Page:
Five Minutes in Philly

She was tall and blond. He was taller and had reddish hair. They were both at Rite Aid in Valley Forge. Matthew had come in for his hair gel, LA Look. He needed the gel to maintain the spike in his hairstyle.
He saw her in the hair care aisle.
“I have trouble finding hair products for men,” he said, testing the waters.
“Me, too,” she said, giving him a little smile.
Was she with a guy? Engaged? Married? Nope, no ring, no tan line.
“It’s hard to find a tall man that is half happy,” she said, scooping up two big bottles, one pink and one gray.
Waters tested.
“I’m a very happy man,” Matthew said, fondling a box of hair gel. “Would you be open to having coffee?”
“I’d like to be asked to go to a dance,” she said.
That’s how Matthew got a date in a drugstore. After asking for and getting her address and phone number, he made a date for the next week. He would call on Thursday to confirm their date on Friday, once he found a dance venue.
Thursday night she confirmed, and Friday night Matthew looked for her painted brownstone. They all looked alike, but he finally found it, parked his car, and ascended the steps to her front stoop.
The doorbell was the old-fashioned kind, strong clang clangs that decreased in volume like a rubber band unwinding.
She opened the door.
“I’ll be right out,” she said.
“Should I meet your parents?” Matthew asked.
“No,” she said. “Just wait.”
She came outside in a dress, sweater and heels. It was going to be a good date. They got into his blue Saab and were halfway down the block when she pulled out a little bag.
“Do you like to party?” she asked.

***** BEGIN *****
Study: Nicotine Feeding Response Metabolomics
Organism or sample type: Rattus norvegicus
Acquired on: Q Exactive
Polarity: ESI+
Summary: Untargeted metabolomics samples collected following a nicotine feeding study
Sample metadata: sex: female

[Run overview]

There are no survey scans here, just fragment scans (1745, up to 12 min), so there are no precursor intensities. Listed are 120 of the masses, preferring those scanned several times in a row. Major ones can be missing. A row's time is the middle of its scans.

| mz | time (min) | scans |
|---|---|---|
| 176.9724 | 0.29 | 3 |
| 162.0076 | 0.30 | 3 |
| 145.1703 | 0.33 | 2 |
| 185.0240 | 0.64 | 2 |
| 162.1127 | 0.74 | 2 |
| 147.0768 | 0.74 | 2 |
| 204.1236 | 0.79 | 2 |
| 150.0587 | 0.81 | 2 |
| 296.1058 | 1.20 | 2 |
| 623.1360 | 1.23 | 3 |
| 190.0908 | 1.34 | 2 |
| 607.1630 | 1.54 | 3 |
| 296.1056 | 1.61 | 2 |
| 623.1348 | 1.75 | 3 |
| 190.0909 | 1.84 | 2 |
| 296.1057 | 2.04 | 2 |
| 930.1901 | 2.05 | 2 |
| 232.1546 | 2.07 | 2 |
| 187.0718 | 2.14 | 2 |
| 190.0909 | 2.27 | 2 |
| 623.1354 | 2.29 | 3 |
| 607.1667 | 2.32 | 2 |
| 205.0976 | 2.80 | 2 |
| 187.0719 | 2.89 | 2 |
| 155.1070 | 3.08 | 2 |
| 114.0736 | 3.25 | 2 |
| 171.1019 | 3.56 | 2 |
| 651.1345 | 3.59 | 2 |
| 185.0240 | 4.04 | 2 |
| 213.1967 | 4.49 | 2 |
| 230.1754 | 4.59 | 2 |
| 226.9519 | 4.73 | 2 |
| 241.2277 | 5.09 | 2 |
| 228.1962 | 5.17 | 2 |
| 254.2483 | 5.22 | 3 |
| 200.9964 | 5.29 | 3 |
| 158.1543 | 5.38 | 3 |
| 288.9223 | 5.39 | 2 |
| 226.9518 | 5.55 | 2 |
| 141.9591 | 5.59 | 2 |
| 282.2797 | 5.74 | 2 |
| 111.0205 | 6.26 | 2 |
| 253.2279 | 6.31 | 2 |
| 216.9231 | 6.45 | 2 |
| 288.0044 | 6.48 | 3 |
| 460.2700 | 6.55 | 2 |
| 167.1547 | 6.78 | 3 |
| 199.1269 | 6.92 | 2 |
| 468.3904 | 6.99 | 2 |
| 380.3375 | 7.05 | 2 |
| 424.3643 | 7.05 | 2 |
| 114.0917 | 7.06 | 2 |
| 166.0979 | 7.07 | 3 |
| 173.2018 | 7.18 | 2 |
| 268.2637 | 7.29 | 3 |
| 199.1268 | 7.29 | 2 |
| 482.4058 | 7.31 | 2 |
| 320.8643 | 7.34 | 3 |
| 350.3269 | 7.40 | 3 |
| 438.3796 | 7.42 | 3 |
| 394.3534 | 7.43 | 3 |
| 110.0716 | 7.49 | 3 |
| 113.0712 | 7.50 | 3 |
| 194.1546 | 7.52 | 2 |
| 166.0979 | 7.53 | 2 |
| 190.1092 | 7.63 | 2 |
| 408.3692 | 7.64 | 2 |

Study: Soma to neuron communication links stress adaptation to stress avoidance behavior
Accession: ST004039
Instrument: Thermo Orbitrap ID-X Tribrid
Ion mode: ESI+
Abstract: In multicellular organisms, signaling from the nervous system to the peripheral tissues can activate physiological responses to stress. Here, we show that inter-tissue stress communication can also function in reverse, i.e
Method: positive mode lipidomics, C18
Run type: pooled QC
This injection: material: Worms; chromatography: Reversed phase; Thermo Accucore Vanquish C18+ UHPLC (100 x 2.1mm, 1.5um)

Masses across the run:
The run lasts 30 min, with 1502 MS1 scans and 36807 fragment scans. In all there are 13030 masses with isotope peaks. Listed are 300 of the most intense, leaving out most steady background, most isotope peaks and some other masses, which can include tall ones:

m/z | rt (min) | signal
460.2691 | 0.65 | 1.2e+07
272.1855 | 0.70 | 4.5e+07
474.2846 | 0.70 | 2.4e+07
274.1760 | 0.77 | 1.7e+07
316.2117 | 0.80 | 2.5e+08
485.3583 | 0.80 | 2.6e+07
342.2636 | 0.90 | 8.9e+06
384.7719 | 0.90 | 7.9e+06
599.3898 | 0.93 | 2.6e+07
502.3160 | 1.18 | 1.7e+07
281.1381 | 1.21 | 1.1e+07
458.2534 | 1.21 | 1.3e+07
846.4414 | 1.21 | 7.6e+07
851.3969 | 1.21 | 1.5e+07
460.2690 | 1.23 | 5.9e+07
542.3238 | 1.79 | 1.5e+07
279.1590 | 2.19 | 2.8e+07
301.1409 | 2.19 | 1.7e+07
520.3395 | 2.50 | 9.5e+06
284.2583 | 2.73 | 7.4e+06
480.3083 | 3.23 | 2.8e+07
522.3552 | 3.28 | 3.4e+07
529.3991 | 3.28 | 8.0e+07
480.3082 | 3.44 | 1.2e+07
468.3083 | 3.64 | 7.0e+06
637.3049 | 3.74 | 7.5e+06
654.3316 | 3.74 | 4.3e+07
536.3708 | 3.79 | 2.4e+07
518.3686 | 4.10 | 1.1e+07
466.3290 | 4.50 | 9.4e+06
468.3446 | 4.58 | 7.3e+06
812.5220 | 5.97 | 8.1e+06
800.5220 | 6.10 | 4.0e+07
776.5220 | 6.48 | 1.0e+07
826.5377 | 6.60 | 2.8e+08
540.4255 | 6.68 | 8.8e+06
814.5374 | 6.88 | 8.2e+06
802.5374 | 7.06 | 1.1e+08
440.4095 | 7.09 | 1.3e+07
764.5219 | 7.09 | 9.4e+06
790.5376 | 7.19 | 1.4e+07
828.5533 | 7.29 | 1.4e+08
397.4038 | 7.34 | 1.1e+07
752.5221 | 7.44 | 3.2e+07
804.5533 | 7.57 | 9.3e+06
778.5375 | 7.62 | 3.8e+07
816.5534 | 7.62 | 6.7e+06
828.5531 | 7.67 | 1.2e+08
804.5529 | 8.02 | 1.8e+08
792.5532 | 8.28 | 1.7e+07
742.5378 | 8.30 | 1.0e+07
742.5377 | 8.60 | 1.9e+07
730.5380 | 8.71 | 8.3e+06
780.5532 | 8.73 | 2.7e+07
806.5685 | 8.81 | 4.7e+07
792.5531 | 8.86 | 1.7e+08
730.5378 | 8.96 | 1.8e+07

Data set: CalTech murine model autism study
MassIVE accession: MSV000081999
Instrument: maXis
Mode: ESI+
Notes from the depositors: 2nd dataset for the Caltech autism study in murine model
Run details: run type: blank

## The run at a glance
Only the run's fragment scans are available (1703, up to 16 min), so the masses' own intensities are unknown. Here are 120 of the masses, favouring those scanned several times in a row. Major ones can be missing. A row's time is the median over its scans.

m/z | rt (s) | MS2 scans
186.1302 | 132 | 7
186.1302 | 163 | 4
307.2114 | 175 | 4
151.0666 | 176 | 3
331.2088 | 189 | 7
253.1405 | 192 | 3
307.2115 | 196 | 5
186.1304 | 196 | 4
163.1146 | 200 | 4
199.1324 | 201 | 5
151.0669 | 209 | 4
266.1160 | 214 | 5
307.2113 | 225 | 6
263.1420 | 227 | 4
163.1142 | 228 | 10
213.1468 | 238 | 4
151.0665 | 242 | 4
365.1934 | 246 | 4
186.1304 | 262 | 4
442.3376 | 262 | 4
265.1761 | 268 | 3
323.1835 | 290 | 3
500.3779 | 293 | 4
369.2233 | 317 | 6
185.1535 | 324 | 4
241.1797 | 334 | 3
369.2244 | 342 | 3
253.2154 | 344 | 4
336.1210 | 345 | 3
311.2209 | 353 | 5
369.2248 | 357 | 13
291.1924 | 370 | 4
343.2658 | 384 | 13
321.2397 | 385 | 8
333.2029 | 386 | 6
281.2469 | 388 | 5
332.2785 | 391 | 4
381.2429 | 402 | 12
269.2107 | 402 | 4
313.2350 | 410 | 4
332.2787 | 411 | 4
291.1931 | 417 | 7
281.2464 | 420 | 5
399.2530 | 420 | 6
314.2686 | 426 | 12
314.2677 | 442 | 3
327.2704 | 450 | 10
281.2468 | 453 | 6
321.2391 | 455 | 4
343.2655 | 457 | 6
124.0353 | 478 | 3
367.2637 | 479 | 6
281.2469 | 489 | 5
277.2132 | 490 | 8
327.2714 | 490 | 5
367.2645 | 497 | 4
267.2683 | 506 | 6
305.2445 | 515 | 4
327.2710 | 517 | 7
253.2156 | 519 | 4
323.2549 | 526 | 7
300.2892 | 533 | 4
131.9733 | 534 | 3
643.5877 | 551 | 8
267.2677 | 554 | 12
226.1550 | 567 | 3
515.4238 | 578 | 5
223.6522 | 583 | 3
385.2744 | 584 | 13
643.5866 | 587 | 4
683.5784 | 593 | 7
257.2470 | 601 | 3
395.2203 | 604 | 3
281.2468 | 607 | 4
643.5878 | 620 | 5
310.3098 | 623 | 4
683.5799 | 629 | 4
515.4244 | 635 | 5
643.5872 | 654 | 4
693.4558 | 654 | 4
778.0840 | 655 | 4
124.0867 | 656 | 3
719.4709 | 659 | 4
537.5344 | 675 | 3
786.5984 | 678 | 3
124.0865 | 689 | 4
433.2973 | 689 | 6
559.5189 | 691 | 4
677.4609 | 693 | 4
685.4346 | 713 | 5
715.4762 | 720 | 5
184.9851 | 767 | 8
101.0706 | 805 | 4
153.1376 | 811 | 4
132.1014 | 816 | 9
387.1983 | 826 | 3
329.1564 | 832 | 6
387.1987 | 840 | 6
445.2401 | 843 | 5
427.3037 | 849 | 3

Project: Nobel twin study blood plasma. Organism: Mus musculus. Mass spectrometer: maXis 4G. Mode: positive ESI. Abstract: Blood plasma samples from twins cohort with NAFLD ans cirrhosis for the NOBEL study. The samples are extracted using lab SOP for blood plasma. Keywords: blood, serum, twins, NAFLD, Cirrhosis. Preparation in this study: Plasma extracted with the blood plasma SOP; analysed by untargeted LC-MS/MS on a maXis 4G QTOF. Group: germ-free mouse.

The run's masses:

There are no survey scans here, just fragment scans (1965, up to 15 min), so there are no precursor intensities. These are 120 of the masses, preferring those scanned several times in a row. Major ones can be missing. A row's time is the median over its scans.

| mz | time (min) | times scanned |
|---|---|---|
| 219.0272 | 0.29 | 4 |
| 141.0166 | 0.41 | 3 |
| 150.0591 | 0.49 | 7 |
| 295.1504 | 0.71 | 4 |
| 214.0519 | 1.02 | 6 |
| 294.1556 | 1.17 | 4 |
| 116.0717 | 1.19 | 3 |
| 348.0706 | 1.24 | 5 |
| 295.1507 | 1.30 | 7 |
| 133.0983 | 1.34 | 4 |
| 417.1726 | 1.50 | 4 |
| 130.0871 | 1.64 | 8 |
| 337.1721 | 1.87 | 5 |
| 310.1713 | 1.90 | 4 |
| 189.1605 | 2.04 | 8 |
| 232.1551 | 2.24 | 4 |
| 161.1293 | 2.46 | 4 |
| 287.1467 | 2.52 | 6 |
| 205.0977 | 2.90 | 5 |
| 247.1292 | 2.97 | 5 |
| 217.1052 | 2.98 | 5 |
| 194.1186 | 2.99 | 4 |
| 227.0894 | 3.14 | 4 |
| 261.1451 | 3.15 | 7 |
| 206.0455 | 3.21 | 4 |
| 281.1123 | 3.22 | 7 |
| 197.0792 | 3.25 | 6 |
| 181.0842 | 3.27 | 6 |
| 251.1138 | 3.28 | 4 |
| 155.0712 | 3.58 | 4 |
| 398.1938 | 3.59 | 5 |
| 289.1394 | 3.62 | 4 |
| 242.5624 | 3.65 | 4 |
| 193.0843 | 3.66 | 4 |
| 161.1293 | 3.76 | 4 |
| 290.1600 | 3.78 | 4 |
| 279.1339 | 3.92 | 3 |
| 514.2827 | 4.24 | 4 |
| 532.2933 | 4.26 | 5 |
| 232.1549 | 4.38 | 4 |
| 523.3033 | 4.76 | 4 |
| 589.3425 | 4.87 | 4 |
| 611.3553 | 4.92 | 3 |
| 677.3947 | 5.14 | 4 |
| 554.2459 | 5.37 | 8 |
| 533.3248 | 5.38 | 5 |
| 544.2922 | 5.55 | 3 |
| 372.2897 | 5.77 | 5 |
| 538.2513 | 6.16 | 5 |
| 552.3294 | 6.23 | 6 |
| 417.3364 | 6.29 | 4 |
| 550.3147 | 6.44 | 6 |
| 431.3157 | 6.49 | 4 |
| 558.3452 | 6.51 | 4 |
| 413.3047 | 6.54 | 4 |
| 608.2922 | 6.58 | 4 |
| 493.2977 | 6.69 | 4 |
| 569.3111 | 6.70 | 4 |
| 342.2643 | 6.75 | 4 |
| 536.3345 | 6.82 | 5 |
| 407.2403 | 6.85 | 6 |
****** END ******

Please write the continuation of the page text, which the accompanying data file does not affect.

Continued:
“Sure,” Matthew said, keeping his eyes on the road. “I like parties.”
“No,” she said. “Do you like to party? Do you like drugs?”
Matthew slowly realized that the bag didn’t contain aspirin.
“Do you like white powder?”
His drugstore girl was a druggie. Matthew took a right turn and looked for a two-way street to go back to her brownstone.
“What are you doing?” she asked. “Where are you taking me?”
“Home,” Matthew said. “I feel a migraine coming on.”
“I am so disappointed,” the girl said.
“Me, too.”
Matthew didn’t stoop to her level by doing cocaine. He dropped her off and avoided picking up women over hair products, at least in Valley Forge.

Couldda Wouldda Shouldda
If Matthew would’ve partied with the drugstore girl, he would’ve been arrested on the way home, booked for possession of a controlled substance, served time in the county jail, gone on to become a minister and youth pastor to keep inner city kids off of drugs. He would’ve met and married a social worker and they would’ve dedicated their lives to helping underprivileged youth. He would’ve coached basketball at the YMCA until he tore his Achilles heel. Then they would’ve retired to Florida to be closer to her sister, Irene.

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